Among the many African masks akishi (sing: mukishi, indicating power) of African tribal art Chokwe, the powerful male counterpart of the Mwana Pwo mask is the cihongo. These masks are danced by itinerant professionals.
Engraved patterns are part of the Chokwe aesthetic canons but also served as public markers of ethnic identity.
This recurring cruciform motif would also have a cosmogonic meaning.
Always worn by dancers of royal blood, this mask embodying a spirit symbolizes power and wealth. He also occasionally intervened in judgments.
Polychrome patina, abrasions.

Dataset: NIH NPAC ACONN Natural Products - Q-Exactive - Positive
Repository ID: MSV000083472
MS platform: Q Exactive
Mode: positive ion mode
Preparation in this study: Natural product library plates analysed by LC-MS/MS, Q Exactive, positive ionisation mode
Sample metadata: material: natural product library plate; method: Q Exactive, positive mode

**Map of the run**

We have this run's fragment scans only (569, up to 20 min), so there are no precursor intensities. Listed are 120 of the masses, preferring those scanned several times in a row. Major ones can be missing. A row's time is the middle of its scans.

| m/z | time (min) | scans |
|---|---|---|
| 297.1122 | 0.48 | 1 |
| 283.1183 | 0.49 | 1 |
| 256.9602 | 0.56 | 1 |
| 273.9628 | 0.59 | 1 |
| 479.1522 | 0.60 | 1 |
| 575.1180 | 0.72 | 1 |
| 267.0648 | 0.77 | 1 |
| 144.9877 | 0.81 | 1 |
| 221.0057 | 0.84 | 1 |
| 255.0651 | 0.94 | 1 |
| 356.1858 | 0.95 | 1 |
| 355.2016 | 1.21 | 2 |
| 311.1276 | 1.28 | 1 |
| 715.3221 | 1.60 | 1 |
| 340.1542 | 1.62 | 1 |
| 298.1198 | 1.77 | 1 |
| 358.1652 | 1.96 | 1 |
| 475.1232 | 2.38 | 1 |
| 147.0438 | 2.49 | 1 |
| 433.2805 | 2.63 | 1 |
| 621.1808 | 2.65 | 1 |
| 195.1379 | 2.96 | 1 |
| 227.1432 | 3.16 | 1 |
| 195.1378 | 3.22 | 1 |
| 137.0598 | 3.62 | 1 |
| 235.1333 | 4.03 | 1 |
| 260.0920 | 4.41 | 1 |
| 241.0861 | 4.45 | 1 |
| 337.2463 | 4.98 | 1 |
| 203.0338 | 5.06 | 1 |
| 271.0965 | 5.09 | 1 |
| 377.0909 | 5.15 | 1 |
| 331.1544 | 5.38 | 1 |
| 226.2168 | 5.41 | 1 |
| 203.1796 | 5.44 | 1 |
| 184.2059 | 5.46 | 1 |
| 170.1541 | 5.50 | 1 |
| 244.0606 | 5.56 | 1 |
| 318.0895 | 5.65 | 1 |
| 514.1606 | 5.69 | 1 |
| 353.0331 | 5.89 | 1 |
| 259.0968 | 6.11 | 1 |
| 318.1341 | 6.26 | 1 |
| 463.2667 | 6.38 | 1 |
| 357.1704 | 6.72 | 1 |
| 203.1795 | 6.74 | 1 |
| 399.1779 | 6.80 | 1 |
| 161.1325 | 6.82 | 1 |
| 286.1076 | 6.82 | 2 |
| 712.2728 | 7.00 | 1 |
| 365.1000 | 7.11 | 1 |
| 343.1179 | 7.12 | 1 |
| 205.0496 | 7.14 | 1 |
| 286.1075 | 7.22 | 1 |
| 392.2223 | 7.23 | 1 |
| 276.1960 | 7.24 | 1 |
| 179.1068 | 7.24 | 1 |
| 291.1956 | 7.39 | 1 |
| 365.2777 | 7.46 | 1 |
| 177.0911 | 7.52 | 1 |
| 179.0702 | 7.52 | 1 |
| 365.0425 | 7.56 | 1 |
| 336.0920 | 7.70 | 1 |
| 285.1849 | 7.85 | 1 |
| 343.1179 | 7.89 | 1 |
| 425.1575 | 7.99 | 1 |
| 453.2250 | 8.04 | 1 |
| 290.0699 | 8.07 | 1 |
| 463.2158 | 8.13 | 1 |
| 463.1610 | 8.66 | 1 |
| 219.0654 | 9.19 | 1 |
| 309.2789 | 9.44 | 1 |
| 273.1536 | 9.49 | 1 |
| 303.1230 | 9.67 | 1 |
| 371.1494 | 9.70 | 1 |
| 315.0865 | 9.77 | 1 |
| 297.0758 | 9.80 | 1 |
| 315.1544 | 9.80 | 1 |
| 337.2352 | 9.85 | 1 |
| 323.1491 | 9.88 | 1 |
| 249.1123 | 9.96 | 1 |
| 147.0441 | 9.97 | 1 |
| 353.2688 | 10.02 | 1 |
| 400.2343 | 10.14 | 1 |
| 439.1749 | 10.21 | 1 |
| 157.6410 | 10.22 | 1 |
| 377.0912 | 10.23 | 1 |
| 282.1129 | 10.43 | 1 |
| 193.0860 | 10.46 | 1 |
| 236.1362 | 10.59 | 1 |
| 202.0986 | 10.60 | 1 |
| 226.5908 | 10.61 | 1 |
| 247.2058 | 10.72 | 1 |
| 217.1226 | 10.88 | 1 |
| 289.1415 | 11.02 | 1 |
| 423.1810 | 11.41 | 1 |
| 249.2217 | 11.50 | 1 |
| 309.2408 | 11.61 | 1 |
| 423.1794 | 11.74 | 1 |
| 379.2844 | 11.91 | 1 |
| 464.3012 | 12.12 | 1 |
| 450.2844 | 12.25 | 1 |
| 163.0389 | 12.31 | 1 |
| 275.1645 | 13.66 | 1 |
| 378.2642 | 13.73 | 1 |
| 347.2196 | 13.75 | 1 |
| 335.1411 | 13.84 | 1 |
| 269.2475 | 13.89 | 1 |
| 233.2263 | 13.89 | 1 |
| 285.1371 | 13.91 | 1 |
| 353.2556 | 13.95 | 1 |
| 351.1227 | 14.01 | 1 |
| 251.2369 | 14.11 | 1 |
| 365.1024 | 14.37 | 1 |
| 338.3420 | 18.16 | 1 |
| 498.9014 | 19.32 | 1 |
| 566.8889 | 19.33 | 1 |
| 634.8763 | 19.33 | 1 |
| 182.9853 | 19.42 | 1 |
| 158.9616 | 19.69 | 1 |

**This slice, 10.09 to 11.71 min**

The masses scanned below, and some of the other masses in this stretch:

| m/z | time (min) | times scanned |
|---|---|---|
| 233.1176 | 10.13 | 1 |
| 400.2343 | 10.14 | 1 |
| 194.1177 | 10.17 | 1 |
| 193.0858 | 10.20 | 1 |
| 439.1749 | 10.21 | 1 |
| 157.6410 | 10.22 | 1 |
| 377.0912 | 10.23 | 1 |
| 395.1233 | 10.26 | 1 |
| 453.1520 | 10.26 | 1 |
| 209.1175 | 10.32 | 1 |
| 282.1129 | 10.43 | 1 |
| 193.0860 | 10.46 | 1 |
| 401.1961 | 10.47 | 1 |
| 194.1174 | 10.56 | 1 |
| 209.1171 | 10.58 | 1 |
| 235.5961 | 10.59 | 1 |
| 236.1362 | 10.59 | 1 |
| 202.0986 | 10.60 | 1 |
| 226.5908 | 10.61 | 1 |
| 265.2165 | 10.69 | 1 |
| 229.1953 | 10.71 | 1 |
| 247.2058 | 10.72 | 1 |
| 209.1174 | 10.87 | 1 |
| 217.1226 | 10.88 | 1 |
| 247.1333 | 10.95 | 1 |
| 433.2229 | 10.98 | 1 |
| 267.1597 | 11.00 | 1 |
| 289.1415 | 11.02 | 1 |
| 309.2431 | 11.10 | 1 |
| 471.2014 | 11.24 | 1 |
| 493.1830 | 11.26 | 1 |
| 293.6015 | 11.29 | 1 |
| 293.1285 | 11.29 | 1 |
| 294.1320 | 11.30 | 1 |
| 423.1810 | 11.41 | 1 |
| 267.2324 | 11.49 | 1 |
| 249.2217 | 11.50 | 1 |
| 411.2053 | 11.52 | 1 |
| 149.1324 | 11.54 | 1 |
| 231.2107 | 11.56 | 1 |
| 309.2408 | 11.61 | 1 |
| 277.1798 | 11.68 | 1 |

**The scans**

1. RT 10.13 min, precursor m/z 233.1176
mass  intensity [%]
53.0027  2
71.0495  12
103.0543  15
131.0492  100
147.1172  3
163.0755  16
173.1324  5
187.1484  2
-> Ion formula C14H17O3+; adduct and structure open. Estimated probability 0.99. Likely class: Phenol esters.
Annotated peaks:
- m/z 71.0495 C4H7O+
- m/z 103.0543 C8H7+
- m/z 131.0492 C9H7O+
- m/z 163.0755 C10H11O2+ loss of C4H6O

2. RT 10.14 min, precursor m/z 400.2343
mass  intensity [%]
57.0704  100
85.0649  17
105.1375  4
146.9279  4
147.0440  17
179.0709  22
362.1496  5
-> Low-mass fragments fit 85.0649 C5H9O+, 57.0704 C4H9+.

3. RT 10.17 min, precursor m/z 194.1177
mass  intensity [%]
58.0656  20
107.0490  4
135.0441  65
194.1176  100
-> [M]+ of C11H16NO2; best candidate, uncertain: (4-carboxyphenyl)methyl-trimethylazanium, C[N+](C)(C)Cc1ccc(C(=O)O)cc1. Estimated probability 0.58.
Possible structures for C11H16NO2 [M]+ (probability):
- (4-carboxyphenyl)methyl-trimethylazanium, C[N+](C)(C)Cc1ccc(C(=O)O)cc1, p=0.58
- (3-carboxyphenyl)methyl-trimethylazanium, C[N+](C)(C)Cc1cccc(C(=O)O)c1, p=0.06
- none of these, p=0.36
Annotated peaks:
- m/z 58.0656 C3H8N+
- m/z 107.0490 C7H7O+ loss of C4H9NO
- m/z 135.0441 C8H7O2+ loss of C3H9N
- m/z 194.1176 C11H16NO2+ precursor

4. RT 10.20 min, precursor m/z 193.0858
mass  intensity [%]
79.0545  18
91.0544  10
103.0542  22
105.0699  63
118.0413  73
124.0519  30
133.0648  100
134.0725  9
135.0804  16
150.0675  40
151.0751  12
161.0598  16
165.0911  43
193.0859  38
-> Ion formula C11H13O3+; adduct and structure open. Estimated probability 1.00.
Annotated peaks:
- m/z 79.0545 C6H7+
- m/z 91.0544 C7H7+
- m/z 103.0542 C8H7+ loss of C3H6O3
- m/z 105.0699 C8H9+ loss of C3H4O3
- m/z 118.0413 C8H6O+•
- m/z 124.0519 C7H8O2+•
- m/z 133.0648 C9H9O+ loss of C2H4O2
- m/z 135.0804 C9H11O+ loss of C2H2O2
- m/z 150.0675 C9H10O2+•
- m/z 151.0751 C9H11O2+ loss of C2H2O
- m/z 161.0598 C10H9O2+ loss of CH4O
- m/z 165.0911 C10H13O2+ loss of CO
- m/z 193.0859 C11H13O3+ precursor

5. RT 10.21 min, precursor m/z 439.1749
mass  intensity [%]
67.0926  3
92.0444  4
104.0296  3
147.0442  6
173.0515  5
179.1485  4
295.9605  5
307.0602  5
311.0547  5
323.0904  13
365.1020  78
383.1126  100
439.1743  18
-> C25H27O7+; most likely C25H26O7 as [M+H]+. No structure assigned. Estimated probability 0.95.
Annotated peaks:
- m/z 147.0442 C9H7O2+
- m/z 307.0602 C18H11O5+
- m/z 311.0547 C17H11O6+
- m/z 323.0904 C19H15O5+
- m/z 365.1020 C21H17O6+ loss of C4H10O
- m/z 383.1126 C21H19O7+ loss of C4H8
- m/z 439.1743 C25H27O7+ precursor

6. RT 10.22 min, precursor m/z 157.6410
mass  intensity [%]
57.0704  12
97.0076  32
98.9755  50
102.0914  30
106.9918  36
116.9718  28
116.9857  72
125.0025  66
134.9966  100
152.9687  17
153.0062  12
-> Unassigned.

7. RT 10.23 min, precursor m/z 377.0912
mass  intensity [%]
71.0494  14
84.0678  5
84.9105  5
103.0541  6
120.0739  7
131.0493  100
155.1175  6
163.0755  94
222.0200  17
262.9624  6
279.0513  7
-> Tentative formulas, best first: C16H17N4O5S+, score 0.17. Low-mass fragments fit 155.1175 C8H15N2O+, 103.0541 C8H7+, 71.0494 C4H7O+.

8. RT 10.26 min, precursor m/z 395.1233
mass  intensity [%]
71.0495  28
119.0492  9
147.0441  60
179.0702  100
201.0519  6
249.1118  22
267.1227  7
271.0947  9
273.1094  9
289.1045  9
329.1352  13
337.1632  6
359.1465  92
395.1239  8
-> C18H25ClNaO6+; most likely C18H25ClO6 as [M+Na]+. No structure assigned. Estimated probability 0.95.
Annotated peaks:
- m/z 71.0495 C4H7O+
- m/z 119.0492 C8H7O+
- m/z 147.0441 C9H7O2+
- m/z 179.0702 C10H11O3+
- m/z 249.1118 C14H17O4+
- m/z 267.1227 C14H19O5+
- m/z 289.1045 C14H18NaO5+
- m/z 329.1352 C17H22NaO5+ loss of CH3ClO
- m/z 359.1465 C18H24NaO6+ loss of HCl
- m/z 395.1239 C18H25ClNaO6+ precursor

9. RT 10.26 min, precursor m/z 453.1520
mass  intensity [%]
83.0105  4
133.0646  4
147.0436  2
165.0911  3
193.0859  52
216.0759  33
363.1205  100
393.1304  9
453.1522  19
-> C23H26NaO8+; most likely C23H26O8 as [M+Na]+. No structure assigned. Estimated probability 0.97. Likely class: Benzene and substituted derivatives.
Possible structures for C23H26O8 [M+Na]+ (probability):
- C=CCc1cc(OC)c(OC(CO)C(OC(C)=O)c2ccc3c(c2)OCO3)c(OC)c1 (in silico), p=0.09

The masks of the Chokwe, Luda, Luvale/Lwena, Luchazi and Mbunda clans are called "makishi" (sing. likishi) in Zambia. This name comes from "kishi", a Bantu concept that evokes the manifestation of a spirit or an ancestor. These agents of social, moral and spiritual order, forming a panel of different characters, sociable, aggressive, or unpredictable, in fact embody the spirit of an illustrious ancestor (male or female), their appearance manifesting itself mainly during rites mukanda, including circumcision, during which their true identity must remain hidden from the eyes of the profane. Their accessories and their behavior, depending on the case, symbolize moral values, highlight fertility, or even parody strangers.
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